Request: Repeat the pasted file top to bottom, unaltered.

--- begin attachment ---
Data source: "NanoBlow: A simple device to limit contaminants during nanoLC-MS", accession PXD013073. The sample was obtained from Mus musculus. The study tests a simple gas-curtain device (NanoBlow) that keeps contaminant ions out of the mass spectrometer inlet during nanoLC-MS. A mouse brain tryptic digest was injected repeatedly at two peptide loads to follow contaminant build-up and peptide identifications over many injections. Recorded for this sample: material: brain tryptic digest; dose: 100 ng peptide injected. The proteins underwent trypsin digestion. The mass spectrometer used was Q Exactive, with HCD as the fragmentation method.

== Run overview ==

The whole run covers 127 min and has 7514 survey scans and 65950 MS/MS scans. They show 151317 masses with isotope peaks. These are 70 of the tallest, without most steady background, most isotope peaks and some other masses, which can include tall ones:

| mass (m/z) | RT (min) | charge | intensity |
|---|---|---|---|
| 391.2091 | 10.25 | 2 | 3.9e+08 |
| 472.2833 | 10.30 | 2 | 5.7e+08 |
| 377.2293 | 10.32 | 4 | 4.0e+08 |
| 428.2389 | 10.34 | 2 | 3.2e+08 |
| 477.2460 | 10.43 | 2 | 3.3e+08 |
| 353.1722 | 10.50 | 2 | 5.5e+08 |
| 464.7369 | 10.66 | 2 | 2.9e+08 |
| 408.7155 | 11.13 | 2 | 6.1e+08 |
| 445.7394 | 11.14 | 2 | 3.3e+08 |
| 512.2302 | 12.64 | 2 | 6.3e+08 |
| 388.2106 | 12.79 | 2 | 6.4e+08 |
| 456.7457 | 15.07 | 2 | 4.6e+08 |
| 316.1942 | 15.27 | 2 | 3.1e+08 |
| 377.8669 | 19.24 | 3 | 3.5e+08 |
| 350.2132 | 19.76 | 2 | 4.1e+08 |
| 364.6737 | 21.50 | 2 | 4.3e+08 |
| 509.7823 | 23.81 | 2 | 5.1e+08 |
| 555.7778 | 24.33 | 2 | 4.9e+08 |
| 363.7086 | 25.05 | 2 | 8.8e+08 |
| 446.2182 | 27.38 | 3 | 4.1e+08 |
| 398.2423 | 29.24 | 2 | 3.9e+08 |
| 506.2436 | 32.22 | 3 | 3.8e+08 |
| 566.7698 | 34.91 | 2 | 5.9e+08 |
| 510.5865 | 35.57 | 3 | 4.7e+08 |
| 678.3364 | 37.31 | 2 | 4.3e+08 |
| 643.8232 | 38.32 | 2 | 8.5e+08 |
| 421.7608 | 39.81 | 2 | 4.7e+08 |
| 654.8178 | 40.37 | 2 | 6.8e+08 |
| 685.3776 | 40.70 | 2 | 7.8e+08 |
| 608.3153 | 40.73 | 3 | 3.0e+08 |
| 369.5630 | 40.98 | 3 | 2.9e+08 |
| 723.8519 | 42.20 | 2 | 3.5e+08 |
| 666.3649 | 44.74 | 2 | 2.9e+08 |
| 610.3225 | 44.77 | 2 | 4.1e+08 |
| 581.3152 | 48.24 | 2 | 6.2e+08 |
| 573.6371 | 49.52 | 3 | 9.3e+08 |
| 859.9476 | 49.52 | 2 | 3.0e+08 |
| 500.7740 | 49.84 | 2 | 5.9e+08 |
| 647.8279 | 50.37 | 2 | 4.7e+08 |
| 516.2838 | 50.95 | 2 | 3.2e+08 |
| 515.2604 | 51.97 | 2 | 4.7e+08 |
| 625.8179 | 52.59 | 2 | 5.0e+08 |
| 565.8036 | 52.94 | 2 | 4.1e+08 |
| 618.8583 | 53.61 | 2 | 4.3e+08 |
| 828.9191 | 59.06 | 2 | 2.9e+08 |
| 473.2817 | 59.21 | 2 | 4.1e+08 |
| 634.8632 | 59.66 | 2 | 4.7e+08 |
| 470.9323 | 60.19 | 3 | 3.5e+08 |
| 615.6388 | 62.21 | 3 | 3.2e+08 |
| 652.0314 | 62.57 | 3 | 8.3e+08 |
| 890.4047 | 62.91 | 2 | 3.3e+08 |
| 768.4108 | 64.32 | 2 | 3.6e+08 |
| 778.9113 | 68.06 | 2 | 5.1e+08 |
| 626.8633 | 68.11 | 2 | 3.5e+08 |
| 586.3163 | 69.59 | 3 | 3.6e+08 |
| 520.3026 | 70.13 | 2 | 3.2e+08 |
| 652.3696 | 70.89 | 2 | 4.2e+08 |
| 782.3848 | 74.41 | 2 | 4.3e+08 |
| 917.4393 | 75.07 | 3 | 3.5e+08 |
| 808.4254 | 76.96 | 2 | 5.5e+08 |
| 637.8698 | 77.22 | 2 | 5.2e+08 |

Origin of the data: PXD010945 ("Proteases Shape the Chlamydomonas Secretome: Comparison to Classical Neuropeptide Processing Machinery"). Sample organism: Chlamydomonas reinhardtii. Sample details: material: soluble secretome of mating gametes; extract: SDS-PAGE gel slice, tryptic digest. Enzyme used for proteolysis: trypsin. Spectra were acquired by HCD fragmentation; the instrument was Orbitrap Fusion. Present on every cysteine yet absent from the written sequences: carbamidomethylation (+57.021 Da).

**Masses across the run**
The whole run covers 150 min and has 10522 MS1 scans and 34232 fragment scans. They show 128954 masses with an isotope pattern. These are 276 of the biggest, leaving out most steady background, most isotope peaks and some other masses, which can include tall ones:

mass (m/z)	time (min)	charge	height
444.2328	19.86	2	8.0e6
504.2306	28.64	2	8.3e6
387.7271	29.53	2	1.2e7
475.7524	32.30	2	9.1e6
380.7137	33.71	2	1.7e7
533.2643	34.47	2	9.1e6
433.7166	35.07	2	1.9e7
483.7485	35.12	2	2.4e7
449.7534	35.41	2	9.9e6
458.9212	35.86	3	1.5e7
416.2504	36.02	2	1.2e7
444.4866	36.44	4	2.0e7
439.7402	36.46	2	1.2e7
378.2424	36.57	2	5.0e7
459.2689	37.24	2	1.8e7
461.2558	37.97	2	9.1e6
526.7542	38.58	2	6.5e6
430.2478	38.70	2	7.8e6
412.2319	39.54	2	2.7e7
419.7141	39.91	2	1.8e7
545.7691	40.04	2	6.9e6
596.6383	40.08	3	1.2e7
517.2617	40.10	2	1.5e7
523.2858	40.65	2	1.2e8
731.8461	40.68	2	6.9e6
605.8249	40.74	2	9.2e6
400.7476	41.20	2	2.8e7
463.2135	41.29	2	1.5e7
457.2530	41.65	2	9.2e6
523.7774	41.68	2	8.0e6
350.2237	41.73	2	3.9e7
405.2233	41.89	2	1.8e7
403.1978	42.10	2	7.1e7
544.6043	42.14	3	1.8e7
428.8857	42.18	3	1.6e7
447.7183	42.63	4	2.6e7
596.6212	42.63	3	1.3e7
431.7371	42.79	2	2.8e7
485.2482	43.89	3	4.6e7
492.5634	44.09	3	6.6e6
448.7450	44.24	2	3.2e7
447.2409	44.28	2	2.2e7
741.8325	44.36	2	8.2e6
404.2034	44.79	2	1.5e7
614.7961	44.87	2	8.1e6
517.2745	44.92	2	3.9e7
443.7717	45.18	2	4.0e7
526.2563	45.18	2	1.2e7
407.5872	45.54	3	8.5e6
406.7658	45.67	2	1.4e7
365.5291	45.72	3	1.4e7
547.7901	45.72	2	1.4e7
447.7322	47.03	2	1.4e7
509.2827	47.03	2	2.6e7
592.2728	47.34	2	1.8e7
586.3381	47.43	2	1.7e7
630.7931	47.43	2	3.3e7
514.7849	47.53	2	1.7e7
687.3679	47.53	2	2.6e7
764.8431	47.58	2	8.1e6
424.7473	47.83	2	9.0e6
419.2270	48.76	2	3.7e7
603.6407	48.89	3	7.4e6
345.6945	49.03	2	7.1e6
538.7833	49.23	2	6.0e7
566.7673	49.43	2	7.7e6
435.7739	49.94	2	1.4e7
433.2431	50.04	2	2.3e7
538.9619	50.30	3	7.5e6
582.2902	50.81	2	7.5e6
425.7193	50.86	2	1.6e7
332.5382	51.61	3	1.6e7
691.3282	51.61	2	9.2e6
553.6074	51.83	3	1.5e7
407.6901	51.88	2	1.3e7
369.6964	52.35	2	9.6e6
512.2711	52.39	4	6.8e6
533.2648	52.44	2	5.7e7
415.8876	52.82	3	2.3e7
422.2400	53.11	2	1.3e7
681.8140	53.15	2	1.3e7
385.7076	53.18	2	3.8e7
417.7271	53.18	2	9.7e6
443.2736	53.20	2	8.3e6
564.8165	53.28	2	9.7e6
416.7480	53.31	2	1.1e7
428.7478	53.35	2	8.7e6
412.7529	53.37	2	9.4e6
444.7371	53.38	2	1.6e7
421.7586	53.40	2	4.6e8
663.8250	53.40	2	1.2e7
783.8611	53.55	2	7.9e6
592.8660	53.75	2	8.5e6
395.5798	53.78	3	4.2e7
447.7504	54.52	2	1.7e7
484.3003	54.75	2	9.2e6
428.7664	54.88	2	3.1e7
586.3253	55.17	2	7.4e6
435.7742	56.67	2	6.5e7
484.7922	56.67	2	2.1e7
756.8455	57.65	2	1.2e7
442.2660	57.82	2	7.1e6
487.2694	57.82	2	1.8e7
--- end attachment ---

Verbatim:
Data source: "NanoBlow: A simple device to limit contaminants during nanoLC-MS", accession PXD013073. The sample was obtained from Mus musculus. The study tests a simple gas-curtain device (NanoBlow) that keeps contaminant ions out of the mass spectrometer inlet during nanoLC-MS. A mouse brain tryptic digest was injected repeatedly at two peptide loads to follow contaminant build-up and peptide identifications over many injections. Recorded for this sample: material: brain tryptic digest; dose: 100 ng peptide injected. The proteins underwent trypsin digestion. The mass spectrometer used was Q Exactive, with HCD as the fragmentation method.

== Run overview ==

The whole run covers 127 min and has 7514 survey scans and 65950 MS/MS scans. They show 151317 masses with isotope peaks. These are 70 of the tallest, without most steady background, most isotope peaks and some other masses, which can include tall ones:

| mass (m/z) | RT (min) | charge | intensity |
|---|---|---|---|
| 391.2091 | 10.25 | 2 | 3.9e+08 |
| 472.2833 | 10.30 | 2 | 5.7e+08 |
| 377.2293 | 10.32 | 4 | 4.0e+08 |
| 428.2389 | 10.34 | 2 | 3.2e+08 |
| 477.2460 | 10.43 | 2 | 3.3e+08 |
| 353.1722 | 10.50 | 2 | 5.5e+08 |
| 464.7369 | 10.66 | 2 | 2.9e+08 |
| 408.7155 | 11.13 | 2 | 6.1e+08 |
| 445.7394 | 11.14 | 2 | 3.3e+08 |
| 512.2302 | 12.64 | 2 | 6.3e+08 |
| 388.2106 | 12.79 | 2 | 6.4e+08 |
| 456.7457 | 15.07 | 2 | 4.6e+08 |
| 316.1942 | 15.27 | 2 | 3.1e+08 |
| 377.8669 | 19.24 | 3 | 3.5e+08 |
| 350.2132 | 19.76 | 2 | 4.1e+08 |
| 364.6737 | 21.50 | 2 | 4.3e+08 |
| 509.7823 | 23.81 | 2 | 5.1e+08 |
| 555.7778 | 24.33 | 2 | 4.9e+08 |
| 363.7086 | 25.05 | 2 | 8.8e+08 |
| 446.2182 | 27.38 | 3 | 4.1e+08 |
| 398.2423 | 29.24 | 2 | 3.9e+08 |
| 506.2436 | 32.22 | 3 | 3.8e+08 |
| 566.7698 | 34.91 | 2 | 5.9e+08 |
| 510.5865 | 35.57 | 3 | 4.7e+08 |
| 678.3364 | 37.31 | 2 | 4.3e+08 |
| 643.8232 | 38.32 | 2 | 8.5e+08 |
| 421.7608 | 39.81 | 2 | 4.7e+08 |
| 654.8178 | 40.37 | 2 | 6.8e+08 |
| 685.3776 | 40.70 | 2 | 7.8e+08 |
| 608.3153 | 40.73 | 3 | 3.0e+08 |
| 369.5630 | 40.98 | 3 | 2.9e+08 |
| 723.8519 | 42.20 | 2 | 3.5e+08 |
| 666.3649 | 44.74 | 2 | 2.9e+08 |
| 610.3225 | 44.77 | 2 | 4.1e+08 |
| 581.3152 | 48.24 | 2 | 6.2e+08 |
| 573.6371 | 49.52 | 3 | 9.3e+08 |
| 859.9476 | 49.52 | 2 | 3.0e+08 |
| 500.7740 | 49.84 | 2 | 5.9e+08 |
| 647.8279 | 50.37 | 2 | 4.7e+08 |
| 516.2838 | 50.95 | 2 | 3.2e+08 |
| 515.2604 | 51.97 | 2 | 4.7e+08 |
| 625.8179 | 52.59 | 2 | 5.0e+08 |
| 565.8036 | 52.94 | 2 | 4.1e+08 |
| 618.8583 | 53.61 | 2 | 4.3e+08 |
| 828.9191 | 59.06 | 2 | 2.9e+08 |
| 473.2817 | 59.21 | 2 | 4.1e+08 |
| 634.8632 | 59.66 | 2 | 4.7e+08 |
| 470.9323 | 60.19 | 3 | 3.5e+08 |
| 615.6388 | 62.21 | 3 | 3.2e+08 |
| 652.0314 | 62.57 | 3 | 8.3e+08 |
| 890.4047 | 62.91 | 2 | 3.3e+08 |
| 768.4108 | 64.32 | 2 | 3.6e+08 |
| 778.9113 | 68.06 | 2 | 5.1e+08 |
| 626.8633 | 68.11 | 2 | 3.5e+08 |
| 586.3163 | 69.59 | 3 | 3.6e+08 |
| 520.3026 | 70.13 | 2 | 3.2e+08 |
| 652.3696 | 70.89 | 2 | 4.2e+08 |
| 782.3848 | 74.41 | 2 | 4.3e+08 |
| 917.4393 | 75.07 | 3 | 3.5e+08 |
| 808.4254 | 76.96 | 2 | 5.5e+08 |
| 637.8698 | 77.22 | 2 | 5.2e+08 |

Origin of the data: PXD010945 ("Proteases Shape the Chlamydomonas Secretome: Comparison to Classical Neuropeptide Processing Machinery"). Sample organism: Chlamydomonas reinhardtii. Sample details: material: soluble secretome of mating gametes; extract: SDS-PAGE gel slice, tryptic digest. Enzyme used for proteolysis: trypsin. Spectra were acquired by HCD fragmentation; the instrument was Orbitrap Fusion. Present on every cysteine yet absent from the written sequences: carbamidomethylation (+57.021 Da).

**Masses across the run**
The whole run covers 150 min and has 10522 MS1 scans and 34232 fragment scans. They show 128954 masses with an isotope pattern. These are 276 of the biggest, leaving out most steady background, most isotope peaks and some other masses, which can include tall ones:

mass (m/z)	time (min)	charge	height
444.2328	19.86	2	8.0e6
504.2306	28.64	2	8.3e6
387.7271	29.53	2	1.2e7
475.7524	32.30	2	9.1e6
380.7137	33.71	2	1.7e7
533.2643	34.47	2	9.1e6
433.7166	35.07	2	1.9e7
483.7485	35.12	2	2.4e7
449.7534	35.41	2	9.9e6
458.9212	35.86	3	1.5e7
416.2504	36.02	2	1.2e7
444.4866	36.44	4	2.0e7
439.7402	36.46	2	1.2e7
378.2424	36.57	2	5.0e7
459.2689	37.24	2	1.8e7
461.2558	37.97	2	9.1e6
526.7542	38.58	2	6.5e6
430.2478	38.70	2	7.8e6
412.2319	39.54	2	2.7e7
419.7141	39.91	2	1.8e7
545.7691	40.04	2	6.9e6
596.6383	40.08	3	1.2e7
517.2617	40.10	2	1.5e7
523.2858	40.65	2	1.2e8
731.8461	40.68	2	6.9e6
605.8249	40.74	2	9.2e6
400.7476	41.20	2	2.8e7
463.2135	41.29	2	1.5e7
457.2530	41.65	2	9.2e6
523.7774	41.68	2	8.0e6
350.2237	41.73	2	3.9e7
405.2233	41.89	2	1.8e7
403.1978	42.10	2	7.1e7
544.6043	42.14	3	1.8e7
428.8857	42.18	3	1.6e7
447.7183	42.63	4	2.6e7
596.6212	42.63	3	1.3e7
431.7371	42.79	2	2.8e7
485.2482	43.89	3	4.6e7
492.5634	44.09	3	6.6e6
448.7450	44.24	2	3.2e7
447.2409	44.28	2	2.2e7
741.8325	44.36	2	8.2e6
404.2034	44.79	2	1.5e7
614.7961	44.87	2	8.1e6
517.2745	44.92	2	3.9e7
443.7717	45.18	2	4.0e7
526.2563	45.18	2	1.2e7
407.5872	45.54	3	8.5e6
406.7658	45.67	2	1.4e7
365.5291	45.72	3	1.4e7
547.7901	45.72	2	1.4e7
447.7322	47.03	2	1.4e7
509.2827	47.03	2	2.6e7
592.2728	47.34	2	1.8e7
586.3381	47.43	2	1.7e7
630.7931	47.43	2	3.3e7
514.7849	47.53	2	1.7e7
687.3679	47.53	2	2.6e7
764.8431	47.58	2	8.1e6
424.7473	47.83	2	9.0e6
419.2270	48.76	2	3.7e7
603.6407	48.89	3	7.4e6
345.6945	49.03	2	7.1e6
538.7833	49.23	2	6.0e7
566.7673	49.43	2	7.7e6
435.7739	49.94	2	1.4e7
433.2431	50.04	2	2.3e7
538.9619	50.30	3	7.5e6
582.2902	50.81	2	7.5e6
425.7193	50.86	2	1.6e7
332.5382	51.61	3	1.6e7
691.3282	51.61	2	9.2e6
553.6074	51.83	3	1.5e7
407.6901	51.88	2	1.3e7
369.6964	52.35	2	9.6e6
512.2711	52.39	4	6.8e6
533.2648	52.44	2	5.7e7
415.8876	52.82	3	2.3e7
422.2400	53.11	2	1.3e7
681.8140	53.15	2	1.3e7
385.7076	53.18	2	3.8e7
417.7271	53.18	2	9.7e6
443.2736	53.20	2	8.3e6
564.8165	53.28	2	9.7e6
416.7480	53.31	2	1.1e7
428.7478	53.35	2	8.7e6
412.7529	53.37	2	9.4e6
444.7371	53.38	2	1.6e7
421.7586	53.40	2	4.6e8
663.8250	53.40	2	1.2e7
783.8611	53.55	2	7.9e6
592.8660	53.75	2	8.5e6
395.5798	53.78	3	4.2e7
447.7504	54.52	2	1.7e7
484.3003	54.75	2	9.2e6
428.7664	54.88	2	3.1e7
586.3253	55.17	2	7.4e6
435.7742	56.67	2	6.5e7
484.7922	56.67	2	2.1e7
756.8455	57.65	2	1.2e7
442.2660	57.82	2	7.1e6
487.2694	57.82	2	1.8e7